The Netherlands Coast Guard has increased its emergency towing provision in the North Sea with a powerful tug to guard the Borssele offshore windfarm.

'Alp Ace' will be operated by Multraship as a second Dutch ETV (Peter Barker)

'Alp Ace' will be operated by Multraship as a second Dutch ETV (Peter Barker)

Since 1 January this year the tug ALP Ace, owned by ALP Maritime Services and operated by Terneuzen-based Multraship is providing towing stand-by services at the windfarm on a temporary basis until a more permanent vessel takes up the role for a ten-year period. Contract management is provided by Rijksrederij who manages specialist ships including customs, Ministry of Agriculture and Coast Guard vessels.

With increasing numbers of offshore windfarms in the North Sea there is natural concern of the consequences of a ship losing propulsion and drifting into the site before contracted towage assistance arrives. The windfarm, off the Zeeland coast is the largest offshore windfarm in the Dutch part of the North Sea and in an area with a lot of shipping activity due to the proximity of nearby ports of Antwerp and Rotterdam. As well as its primary ETV duties, ALP Ace is also available for other Coast Guard taskings including SAR operations.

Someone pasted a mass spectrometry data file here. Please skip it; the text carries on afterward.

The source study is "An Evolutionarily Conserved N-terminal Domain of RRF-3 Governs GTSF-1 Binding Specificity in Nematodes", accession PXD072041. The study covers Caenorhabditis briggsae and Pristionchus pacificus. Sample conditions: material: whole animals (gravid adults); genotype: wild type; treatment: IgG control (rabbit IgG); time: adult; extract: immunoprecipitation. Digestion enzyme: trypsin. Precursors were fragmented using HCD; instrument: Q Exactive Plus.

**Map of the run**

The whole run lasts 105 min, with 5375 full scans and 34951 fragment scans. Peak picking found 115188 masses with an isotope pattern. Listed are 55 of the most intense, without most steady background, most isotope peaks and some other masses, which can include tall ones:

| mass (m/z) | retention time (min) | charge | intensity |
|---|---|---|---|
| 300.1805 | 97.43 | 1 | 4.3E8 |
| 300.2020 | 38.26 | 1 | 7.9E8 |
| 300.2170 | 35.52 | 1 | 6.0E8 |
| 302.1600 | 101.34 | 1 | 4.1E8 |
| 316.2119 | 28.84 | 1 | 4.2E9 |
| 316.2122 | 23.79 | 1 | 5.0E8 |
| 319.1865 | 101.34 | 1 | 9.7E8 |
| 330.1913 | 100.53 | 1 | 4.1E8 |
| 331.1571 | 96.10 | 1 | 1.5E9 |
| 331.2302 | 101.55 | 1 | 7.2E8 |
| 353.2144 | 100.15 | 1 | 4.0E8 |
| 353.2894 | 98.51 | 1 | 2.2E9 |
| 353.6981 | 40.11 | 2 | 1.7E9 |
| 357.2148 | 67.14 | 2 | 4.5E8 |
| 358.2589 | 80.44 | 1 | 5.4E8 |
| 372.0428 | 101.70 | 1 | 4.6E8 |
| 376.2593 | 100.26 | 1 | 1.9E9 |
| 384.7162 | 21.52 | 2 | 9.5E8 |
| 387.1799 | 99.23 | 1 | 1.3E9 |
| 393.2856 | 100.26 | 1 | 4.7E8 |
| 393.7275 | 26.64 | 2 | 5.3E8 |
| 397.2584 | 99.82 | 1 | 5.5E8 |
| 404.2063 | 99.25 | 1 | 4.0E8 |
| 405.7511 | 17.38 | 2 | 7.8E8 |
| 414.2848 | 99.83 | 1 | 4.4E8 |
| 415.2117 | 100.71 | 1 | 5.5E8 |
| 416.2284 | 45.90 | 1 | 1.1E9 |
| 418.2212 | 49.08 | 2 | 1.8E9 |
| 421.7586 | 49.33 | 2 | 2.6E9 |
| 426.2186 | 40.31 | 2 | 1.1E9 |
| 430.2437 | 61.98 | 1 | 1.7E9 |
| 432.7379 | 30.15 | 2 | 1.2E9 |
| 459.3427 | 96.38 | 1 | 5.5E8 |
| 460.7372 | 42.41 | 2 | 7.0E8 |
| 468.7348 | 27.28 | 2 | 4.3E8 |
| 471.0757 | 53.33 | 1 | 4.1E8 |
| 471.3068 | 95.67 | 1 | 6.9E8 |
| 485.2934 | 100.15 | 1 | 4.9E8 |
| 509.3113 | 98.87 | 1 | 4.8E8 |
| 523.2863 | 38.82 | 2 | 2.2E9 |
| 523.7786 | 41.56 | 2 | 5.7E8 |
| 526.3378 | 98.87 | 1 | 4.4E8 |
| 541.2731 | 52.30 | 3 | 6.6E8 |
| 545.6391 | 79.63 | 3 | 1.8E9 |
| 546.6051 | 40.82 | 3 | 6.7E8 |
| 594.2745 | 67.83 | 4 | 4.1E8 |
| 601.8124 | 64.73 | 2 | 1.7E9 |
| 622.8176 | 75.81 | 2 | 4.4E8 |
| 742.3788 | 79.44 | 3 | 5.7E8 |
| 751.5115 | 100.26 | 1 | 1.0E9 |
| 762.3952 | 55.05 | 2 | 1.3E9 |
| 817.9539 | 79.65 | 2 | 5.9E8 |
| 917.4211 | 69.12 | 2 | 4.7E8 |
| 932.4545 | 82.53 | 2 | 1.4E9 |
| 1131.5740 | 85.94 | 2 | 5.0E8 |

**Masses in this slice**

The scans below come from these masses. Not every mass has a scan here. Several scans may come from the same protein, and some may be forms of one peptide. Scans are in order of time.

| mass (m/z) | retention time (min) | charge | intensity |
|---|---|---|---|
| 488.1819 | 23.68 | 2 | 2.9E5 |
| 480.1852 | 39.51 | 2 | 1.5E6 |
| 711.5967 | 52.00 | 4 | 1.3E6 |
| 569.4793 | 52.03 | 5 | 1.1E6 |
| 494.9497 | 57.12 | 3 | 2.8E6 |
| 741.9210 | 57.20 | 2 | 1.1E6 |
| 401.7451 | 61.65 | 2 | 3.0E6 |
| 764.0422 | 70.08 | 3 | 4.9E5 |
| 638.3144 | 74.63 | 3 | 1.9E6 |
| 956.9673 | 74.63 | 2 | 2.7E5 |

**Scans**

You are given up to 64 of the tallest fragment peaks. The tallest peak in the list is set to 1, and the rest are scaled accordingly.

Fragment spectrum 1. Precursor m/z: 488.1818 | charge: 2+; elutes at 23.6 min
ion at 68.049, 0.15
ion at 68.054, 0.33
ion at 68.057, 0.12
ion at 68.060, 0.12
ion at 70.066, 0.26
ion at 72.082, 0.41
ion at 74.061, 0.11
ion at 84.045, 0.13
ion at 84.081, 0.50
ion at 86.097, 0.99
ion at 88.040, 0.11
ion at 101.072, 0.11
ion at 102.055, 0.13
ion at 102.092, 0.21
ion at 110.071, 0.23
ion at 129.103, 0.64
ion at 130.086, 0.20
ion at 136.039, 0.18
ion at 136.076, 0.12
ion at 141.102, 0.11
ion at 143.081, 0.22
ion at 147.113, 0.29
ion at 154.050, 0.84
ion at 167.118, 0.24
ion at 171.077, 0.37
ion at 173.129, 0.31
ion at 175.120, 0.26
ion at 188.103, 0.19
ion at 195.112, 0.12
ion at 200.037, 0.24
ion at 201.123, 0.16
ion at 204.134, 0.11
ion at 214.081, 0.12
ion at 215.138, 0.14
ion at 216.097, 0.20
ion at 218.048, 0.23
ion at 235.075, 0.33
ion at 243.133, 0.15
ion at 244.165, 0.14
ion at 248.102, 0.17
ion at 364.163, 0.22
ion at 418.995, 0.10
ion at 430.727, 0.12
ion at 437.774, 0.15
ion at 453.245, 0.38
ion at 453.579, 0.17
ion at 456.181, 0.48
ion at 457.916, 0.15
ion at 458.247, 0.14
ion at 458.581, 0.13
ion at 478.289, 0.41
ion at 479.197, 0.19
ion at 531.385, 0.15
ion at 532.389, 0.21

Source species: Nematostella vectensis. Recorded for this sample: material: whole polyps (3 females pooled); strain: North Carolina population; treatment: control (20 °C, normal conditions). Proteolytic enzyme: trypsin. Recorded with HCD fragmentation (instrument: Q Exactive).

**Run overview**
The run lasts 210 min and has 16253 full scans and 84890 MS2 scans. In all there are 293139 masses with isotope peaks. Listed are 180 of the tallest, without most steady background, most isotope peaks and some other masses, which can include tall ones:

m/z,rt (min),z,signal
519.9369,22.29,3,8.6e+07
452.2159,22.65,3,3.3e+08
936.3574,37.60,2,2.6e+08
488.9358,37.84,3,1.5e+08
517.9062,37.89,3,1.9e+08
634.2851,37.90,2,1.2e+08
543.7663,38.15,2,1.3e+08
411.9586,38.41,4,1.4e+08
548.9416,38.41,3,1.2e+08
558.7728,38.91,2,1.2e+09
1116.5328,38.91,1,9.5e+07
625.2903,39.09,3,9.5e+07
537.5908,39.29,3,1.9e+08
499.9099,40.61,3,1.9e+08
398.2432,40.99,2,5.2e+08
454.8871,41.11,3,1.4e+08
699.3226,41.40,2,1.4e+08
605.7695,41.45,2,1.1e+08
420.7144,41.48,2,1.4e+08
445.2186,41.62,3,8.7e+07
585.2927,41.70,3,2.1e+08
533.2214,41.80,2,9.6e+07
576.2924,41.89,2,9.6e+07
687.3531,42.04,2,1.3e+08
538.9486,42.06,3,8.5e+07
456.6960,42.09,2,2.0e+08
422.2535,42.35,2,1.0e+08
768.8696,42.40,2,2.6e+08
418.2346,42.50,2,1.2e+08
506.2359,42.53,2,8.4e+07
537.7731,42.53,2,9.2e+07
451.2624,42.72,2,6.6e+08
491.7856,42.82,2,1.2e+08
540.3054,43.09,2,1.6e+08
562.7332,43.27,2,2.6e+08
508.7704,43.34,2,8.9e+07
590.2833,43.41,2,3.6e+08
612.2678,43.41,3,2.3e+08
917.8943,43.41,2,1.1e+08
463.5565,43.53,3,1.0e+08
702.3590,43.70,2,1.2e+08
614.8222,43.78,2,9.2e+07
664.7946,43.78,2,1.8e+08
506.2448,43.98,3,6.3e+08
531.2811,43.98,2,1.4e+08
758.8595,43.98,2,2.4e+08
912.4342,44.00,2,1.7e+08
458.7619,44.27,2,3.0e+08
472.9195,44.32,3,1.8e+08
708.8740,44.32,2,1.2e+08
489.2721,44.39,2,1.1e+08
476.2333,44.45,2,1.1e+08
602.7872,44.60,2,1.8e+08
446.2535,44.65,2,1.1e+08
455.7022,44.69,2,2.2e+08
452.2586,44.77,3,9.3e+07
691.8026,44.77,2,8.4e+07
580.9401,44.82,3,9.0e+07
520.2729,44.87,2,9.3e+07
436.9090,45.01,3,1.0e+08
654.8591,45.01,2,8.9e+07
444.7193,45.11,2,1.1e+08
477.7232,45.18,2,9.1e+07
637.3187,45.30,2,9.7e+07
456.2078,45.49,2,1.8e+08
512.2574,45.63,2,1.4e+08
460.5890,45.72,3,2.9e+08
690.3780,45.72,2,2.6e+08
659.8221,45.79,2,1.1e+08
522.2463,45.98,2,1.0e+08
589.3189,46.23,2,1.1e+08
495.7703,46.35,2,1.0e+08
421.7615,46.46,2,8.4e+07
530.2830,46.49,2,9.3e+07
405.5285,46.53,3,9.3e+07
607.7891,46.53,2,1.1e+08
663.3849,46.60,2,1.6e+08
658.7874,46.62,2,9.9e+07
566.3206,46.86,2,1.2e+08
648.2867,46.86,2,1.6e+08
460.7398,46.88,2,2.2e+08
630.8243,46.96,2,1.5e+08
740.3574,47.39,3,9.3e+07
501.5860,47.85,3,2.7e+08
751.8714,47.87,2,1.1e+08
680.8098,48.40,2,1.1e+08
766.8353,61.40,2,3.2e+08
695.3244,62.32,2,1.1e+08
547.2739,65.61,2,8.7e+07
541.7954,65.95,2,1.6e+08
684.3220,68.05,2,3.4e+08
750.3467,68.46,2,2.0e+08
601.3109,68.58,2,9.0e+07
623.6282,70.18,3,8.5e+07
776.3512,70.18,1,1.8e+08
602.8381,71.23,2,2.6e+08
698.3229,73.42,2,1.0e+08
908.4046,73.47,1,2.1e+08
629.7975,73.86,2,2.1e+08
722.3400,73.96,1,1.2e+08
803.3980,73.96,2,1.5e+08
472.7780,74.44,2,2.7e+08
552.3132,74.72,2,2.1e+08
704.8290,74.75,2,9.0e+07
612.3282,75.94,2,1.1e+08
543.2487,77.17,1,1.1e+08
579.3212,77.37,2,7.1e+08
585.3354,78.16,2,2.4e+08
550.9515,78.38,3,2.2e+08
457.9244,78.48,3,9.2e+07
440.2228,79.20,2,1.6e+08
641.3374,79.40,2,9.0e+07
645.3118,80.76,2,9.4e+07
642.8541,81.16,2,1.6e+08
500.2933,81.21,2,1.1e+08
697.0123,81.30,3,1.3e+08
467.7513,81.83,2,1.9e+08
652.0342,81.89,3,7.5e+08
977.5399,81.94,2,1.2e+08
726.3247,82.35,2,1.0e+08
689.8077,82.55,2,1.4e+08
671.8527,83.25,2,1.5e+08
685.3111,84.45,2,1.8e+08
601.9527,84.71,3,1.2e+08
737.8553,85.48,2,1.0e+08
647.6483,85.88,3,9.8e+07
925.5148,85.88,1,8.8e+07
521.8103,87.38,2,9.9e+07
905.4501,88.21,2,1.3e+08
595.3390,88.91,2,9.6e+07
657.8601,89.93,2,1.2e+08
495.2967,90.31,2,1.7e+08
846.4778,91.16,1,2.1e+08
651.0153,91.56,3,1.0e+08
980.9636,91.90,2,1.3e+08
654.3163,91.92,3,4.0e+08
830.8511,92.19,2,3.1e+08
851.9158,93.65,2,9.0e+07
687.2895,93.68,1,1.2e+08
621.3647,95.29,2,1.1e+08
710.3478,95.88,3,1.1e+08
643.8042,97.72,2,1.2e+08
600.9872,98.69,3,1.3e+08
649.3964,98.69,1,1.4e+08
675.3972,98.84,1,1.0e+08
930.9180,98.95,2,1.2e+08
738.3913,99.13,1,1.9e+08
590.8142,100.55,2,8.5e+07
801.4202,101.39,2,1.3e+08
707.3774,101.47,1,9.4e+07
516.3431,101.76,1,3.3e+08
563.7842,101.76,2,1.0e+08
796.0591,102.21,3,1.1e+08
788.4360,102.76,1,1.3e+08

A shipping corridor has been included in the Borssele windfarm for ships up to 45m in length to pass under certain conditions and Rijkwaterstaat is to carry out a monitoring and research programme over the next ten years to examine effects of the security measures including supervision and enforcement by the Coast Guard and the ETV deployment.

ALP Ace, built in 2006 in Germany is a regular site in north-west Europe. Powered by MAN main engines (14,000kW total) driving CP propellers the 58.5m LOA tug is of conventional design with an electrically driven twin drum towing winch aft, each drum accommodating 1,600m of 76mm wire along with an additional 1,200m storage reel.

This deployment brings the number of dedicated ETVs under Dutch control to two. Further north, Multraship also operates the Italian-owned tug supply vessel Guardian V (previously Ievoli Amaranth) which is based at Den Helder.

Another well-equipped vessel, Guardian was built in Turkey in 2013 and of 65.7m length on a breadth of 15.5m. It is also of conventional design powered by MAK main engines developing 8,000kW total and a bollard pull of 149 tons via a 400-ton brake load anchor-handling winch aft.

By Peter Barker